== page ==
Hearst wants everyone in the ‘camp’ under his thumb, even every other businessman.  So it’s ‘war’ between them.  And so we get to the real ‘framework’ of the characters – money and capitalism. Or ‘amalgamation and capital,’ Hume and Marx, the pursuit of monopoly in the face of not-so free enterprise; the conflict between small and big capital; the conflict with labor; the Leviathan in their midst. 

Inevitably the anti-union and violent Pinkerton’s make an appearance on Hearst’s side.  And Hearst wins his bloody fight to seize all the valuable gold claims through murder and intimidation.

Later the Deadwood and Lead area became a stronghold of the Socialist Party and the IWW, and had its own widely-read Socialist papers because of the strength of the miners’ union.  However, this series ignores the miners all around.  The camp’s businessmen failed to recruit them in the fight with Hearst - something that would have made sense.  Instead a motley collection of hired ‘guns’ arrive from Cheyenne, as well as armed Chinese – all too late. The capitalist Leviathan wins because the miners are not brought into play, even in the smallest way.

(Other long-series reviews below:  Game of Thrones,” “The Wire.”  Use blog search box, upper left.)

Red Frog
September 14, 2016

Monday, September 5, 2016

The Propaganda ‘Free’ Press

"Manufacturing Consent,” by Edward S. Herman & Noam Chomsky, 1988

This 1980s classic of detailed media deconstruction set the tone for future leftist criticism of the corporate media, especially over international affairs.  The authors’ methods of counting mentions, noting locations in newspapers, counting ‘reporting’ that merely mimics government talking points, trying to locate (missing) countervailing views, and noting lack of context or tone or terminology has been adopted by many, including people like Glenn Greenwald, one of the most prominent media critics at present.
The Propagandists

Catching lies, omissions, distortions and stenography from the U.S ‘mass media’ is a full-time job.  Chomsky/Herman’s method of understanding what is actually going on is to consider all of it based on a ‘propaganda model’ that has the media essentially parroting the view of the U.S. ruling class and their government.  To prove this, they look at some case studies: reportage on the conflicts in Central America in the 1980s; the “Bulgarian” plot to kill the Pope in 1981 and media coverage of the American invasion of Vietnam in the 1960s and 1970s.  Their studies affirm that the propaganda model most closely describes the international performance of the U.S. mass media almost across the board – ABC, CBS, NBC, PBS; the New York Times, Time Magazine, Newsweek, Readers Digest, The Washington Post, etc. during these events.  Now cable news and internet ‘news’ outlets accomplish the same mission – providing propaganda, misinformation or plain entertainment in an even more breezy and witless form.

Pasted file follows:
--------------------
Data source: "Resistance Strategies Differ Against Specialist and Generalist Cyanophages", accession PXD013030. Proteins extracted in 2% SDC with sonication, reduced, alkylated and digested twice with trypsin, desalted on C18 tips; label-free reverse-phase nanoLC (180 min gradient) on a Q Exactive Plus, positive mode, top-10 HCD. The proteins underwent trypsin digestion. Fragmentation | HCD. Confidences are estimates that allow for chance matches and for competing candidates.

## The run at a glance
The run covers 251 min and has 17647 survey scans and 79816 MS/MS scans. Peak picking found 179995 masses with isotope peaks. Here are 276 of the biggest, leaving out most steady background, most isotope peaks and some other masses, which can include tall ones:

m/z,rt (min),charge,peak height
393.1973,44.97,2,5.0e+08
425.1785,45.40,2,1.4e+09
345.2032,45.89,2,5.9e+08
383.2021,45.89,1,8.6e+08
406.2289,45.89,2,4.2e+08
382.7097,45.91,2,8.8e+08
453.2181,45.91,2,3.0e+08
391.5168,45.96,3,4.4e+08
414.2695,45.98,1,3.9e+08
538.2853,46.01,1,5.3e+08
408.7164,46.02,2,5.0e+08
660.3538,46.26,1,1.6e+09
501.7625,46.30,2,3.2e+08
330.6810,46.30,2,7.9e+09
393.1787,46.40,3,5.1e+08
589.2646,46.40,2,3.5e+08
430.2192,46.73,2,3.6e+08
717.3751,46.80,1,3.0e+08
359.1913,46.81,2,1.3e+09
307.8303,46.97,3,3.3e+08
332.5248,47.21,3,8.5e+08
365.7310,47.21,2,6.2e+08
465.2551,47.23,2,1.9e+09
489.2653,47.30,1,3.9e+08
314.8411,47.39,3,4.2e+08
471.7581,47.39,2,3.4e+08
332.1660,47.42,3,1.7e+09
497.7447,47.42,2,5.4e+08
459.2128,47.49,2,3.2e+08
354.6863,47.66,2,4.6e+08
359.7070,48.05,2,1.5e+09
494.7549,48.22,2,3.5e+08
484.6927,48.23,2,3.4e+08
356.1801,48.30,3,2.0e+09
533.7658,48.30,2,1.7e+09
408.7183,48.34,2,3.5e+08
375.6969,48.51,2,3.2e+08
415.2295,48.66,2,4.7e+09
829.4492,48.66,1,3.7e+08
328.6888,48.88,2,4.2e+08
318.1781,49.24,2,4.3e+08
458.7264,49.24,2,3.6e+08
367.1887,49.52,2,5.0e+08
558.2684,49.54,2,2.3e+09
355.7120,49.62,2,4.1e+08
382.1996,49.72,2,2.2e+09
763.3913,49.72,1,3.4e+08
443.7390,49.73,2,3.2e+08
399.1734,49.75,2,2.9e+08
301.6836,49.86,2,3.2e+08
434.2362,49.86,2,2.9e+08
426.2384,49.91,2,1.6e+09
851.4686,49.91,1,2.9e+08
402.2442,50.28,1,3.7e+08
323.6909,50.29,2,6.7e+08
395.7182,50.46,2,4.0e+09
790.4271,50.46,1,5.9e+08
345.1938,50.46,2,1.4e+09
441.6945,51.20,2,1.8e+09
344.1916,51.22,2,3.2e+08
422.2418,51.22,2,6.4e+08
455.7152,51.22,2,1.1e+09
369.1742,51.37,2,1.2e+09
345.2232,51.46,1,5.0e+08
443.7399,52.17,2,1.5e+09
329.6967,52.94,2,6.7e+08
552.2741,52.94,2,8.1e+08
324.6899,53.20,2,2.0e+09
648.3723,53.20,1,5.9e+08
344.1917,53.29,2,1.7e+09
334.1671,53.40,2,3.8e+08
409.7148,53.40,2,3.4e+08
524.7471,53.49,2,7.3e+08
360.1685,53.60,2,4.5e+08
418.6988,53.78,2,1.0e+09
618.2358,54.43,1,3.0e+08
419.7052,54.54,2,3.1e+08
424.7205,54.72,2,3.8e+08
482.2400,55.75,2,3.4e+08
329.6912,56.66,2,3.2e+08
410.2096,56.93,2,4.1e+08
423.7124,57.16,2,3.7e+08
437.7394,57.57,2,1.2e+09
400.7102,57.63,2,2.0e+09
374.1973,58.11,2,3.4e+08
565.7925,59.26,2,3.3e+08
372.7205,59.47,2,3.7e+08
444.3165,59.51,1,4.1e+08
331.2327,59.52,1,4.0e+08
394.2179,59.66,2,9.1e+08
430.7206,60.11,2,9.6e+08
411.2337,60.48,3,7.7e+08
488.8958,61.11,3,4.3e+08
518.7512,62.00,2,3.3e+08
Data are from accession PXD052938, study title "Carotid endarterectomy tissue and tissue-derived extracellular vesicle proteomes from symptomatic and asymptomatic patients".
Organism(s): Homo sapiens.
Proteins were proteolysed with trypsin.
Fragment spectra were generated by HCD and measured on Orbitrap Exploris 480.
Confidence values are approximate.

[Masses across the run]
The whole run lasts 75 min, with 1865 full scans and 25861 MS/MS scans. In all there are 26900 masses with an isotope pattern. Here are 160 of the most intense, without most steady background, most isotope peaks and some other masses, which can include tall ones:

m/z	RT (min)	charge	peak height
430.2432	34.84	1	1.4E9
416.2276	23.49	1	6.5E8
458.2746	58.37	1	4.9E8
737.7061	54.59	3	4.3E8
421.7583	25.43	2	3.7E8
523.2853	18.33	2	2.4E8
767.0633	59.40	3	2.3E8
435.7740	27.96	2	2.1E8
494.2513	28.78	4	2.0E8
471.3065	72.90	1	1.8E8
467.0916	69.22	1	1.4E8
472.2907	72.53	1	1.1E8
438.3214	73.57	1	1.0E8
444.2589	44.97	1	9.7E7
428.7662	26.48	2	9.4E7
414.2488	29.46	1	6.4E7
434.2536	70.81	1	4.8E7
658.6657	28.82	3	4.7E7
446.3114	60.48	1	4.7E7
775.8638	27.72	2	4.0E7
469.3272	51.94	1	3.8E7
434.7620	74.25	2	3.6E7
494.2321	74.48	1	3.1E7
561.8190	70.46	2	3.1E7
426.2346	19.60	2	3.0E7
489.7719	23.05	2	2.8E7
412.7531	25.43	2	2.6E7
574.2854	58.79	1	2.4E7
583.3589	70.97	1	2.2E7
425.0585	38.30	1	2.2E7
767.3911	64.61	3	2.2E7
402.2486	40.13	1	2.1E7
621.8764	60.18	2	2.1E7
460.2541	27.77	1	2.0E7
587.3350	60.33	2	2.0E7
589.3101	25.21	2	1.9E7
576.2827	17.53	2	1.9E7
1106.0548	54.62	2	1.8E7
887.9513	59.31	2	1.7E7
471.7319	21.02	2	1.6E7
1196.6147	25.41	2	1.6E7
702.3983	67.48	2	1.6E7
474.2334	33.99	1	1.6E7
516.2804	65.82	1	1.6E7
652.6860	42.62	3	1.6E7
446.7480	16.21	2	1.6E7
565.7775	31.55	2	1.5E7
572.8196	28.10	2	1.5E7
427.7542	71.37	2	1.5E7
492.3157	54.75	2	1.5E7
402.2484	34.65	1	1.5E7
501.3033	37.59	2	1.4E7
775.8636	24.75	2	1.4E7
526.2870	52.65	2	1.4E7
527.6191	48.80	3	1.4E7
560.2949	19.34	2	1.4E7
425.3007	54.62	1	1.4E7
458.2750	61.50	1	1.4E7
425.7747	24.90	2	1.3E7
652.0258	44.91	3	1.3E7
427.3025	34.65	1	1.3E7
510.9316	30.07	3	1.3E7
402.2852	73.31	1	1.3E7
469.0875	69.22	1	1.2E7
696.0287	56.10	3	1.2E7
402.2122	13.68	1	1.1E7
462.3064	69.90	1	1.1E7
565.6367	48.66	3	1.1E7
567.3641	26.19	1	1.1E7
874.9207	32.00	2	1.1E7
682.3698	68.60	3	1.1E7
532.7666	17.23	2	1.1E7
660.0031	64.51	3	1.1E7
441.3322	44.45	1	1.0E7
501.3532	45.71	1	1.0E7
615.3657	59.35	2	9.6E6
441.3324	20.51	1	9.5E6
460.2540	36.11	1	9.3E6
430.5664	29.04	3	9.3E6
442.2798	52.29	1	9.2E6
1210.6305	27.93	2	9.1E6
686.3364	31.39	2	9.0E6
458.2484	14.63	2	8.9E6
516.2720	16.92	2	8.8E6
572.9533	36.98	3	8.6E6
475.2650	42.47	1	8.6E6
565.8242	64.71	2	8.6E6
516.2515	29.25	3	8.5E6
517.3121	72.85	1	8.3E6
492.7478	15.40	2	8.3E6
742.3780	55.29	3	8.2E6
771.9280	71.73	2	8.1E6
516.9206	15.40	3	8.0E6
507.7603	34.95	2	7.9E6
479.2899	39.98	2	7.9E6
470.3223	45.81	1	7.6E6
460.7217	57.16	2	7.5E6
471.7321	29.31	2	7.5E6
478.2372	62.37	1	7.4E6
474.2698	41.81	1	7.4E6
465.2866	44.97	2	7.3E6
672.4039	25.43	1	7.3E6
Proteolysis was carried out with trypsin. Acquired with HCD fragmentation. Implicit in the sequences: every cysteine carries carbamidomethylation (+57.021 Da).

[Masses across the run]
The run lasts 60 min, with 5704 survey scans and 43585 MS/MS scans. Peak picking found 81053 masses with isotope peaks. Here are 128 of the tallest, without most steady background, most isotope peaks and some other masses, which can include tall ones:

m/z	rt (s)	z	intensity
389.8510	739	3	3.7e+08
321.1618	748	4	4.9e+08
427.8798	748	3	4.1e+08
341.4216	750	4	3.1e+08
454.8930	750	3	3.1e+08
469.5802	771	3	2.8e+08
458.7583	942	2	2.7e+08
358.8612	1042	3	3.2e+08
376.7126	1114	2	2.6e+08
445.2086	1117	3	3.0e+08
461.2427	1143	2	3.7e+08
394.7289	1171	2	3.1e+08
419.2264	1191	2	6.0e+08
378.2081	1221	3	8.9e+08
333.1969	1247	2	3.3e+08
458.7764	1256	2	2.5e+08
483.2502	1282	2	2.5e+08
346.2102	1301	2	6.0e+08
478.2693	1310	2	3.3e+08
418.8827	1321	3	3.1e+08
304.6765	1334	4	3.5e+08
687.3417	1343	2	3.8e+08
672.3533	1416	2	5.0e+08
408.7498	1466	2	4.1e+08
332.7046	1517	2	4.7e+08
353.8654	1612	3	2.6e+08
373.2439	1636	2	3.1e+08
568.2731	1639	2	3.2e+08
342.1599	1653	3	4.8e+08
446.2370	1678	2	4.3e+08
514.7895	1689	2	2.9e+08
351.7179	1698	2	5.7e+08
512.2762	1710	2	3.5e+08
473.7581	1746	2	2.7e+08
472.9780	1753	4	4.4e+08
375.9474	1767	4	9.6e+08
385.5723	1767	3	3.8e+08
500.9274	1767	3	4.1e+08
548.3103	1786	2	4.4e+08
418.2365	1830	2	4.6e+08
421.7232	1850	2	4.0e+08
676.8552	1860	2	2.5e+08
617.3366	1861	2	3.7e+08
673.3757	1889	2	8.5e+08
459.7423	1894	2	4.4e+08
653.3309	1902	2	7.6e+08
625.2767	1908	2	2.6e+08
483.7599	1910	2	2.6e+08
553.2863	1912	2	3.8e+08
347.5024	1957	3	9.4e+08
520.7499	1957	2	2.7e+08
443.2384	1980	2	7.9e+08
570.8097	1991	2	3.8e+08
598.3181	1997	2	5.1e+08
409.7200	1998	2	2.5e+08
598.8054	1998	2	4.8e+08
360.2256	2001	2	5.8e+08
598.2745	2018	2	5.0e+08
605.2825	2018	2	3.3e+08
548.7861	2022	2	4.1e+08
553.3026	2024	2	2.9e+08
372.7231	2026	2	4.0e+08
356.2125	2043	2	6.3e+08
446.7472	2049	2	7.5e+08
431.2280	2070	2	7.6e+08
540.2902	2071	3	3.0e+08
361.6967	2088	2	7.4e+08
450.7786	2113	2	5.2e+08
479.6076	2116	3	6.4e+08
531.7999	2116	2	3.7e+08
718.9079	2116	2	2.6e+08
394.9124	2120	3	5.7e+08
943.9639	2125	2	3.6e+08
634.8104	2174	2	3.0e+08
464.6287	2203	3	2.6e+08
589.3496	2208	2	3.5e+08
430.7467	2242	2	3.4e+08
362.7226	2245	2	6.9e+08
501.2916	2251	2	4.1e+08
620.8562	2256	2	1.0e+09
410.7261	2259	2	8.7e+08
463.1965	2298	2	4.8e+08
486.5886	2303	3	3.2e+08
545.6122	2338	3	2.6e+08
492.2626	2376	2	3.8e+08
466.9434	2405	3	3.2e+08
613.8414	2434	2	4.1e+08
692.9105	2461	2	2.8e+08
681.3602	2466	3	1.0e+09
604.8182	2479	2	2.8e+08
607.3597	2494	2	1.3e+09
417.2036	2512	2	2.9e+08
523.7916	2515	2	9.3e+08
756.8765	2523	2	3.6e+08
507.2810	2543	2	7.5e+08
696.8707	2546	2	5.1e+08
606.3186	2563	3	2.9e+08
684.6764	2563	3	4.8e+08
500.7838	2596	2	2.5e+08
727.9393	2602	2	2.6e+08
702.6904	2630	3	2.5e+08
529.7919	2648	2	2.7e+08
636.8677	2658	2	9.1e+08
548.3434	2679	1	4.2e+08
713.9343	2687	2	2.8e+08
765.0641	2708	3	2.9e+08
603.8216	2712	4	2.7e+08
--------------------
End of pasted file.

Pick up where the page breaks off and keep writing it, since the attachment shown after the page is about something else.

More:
It is much preferable to have hidden censorship rather than ‘legal,’ open censorship for the purposes of capitalist governing.  Which is why U.S. censorship IS hidden. Chomsky / Herman describe 5 filters that distill the ‘news’ down to what is acceptable to the government and corporate rulers - sort of like vodka or gin. This you are not supposed to know!  1. 9 corporate oligopolies control most of the news and other media – Disney, AOL Time Warner, Viacom, News Corp., Bertelsmann, GE, Sony, AT&T & Vivendi.  Film studios, TV networks, music companies, newspapers, cable networks, magazines, book publishers – all under their wing.  Their directors sit on interlocking directorates for many other corporations.  2. Corporate advertising. Anyone who does not have capitalist advertising has a difficult time surviving financially.  Advertisers exert direct and indirect influence over content and generally the ‘news’ organizations will not threaten the money flow. 3. Unquestioning reliance on government, think tank, business and military ‘experts’ and handouts by ostensible journalists. 4.  Flak when any news outlet steps out of line, as did CBS when airing their findings that little Bush II joined the National Guard to evade Vietnam and then barely showed up. The ‘venerable’ Dan Rather lost his job on that one.  5.  “Anti-communism as a national religion and control mechanism.”  While the USSR is no more, anti-socialism continues to be a well-spring of Republican and UnDemocratic Party talking points and actions.  Chomsky looks at the murder of a pro-Solidarnosc Polish priest in 1984 and compares that coverage to the almost non-existent media take on the murders of numerous leftist priests in Central America during that same period.  In the same context, the authors mention that the Pittston strike in the U.S. coalfields got less publicity in U.S. media than a miners’ strike in the then-existing USSR.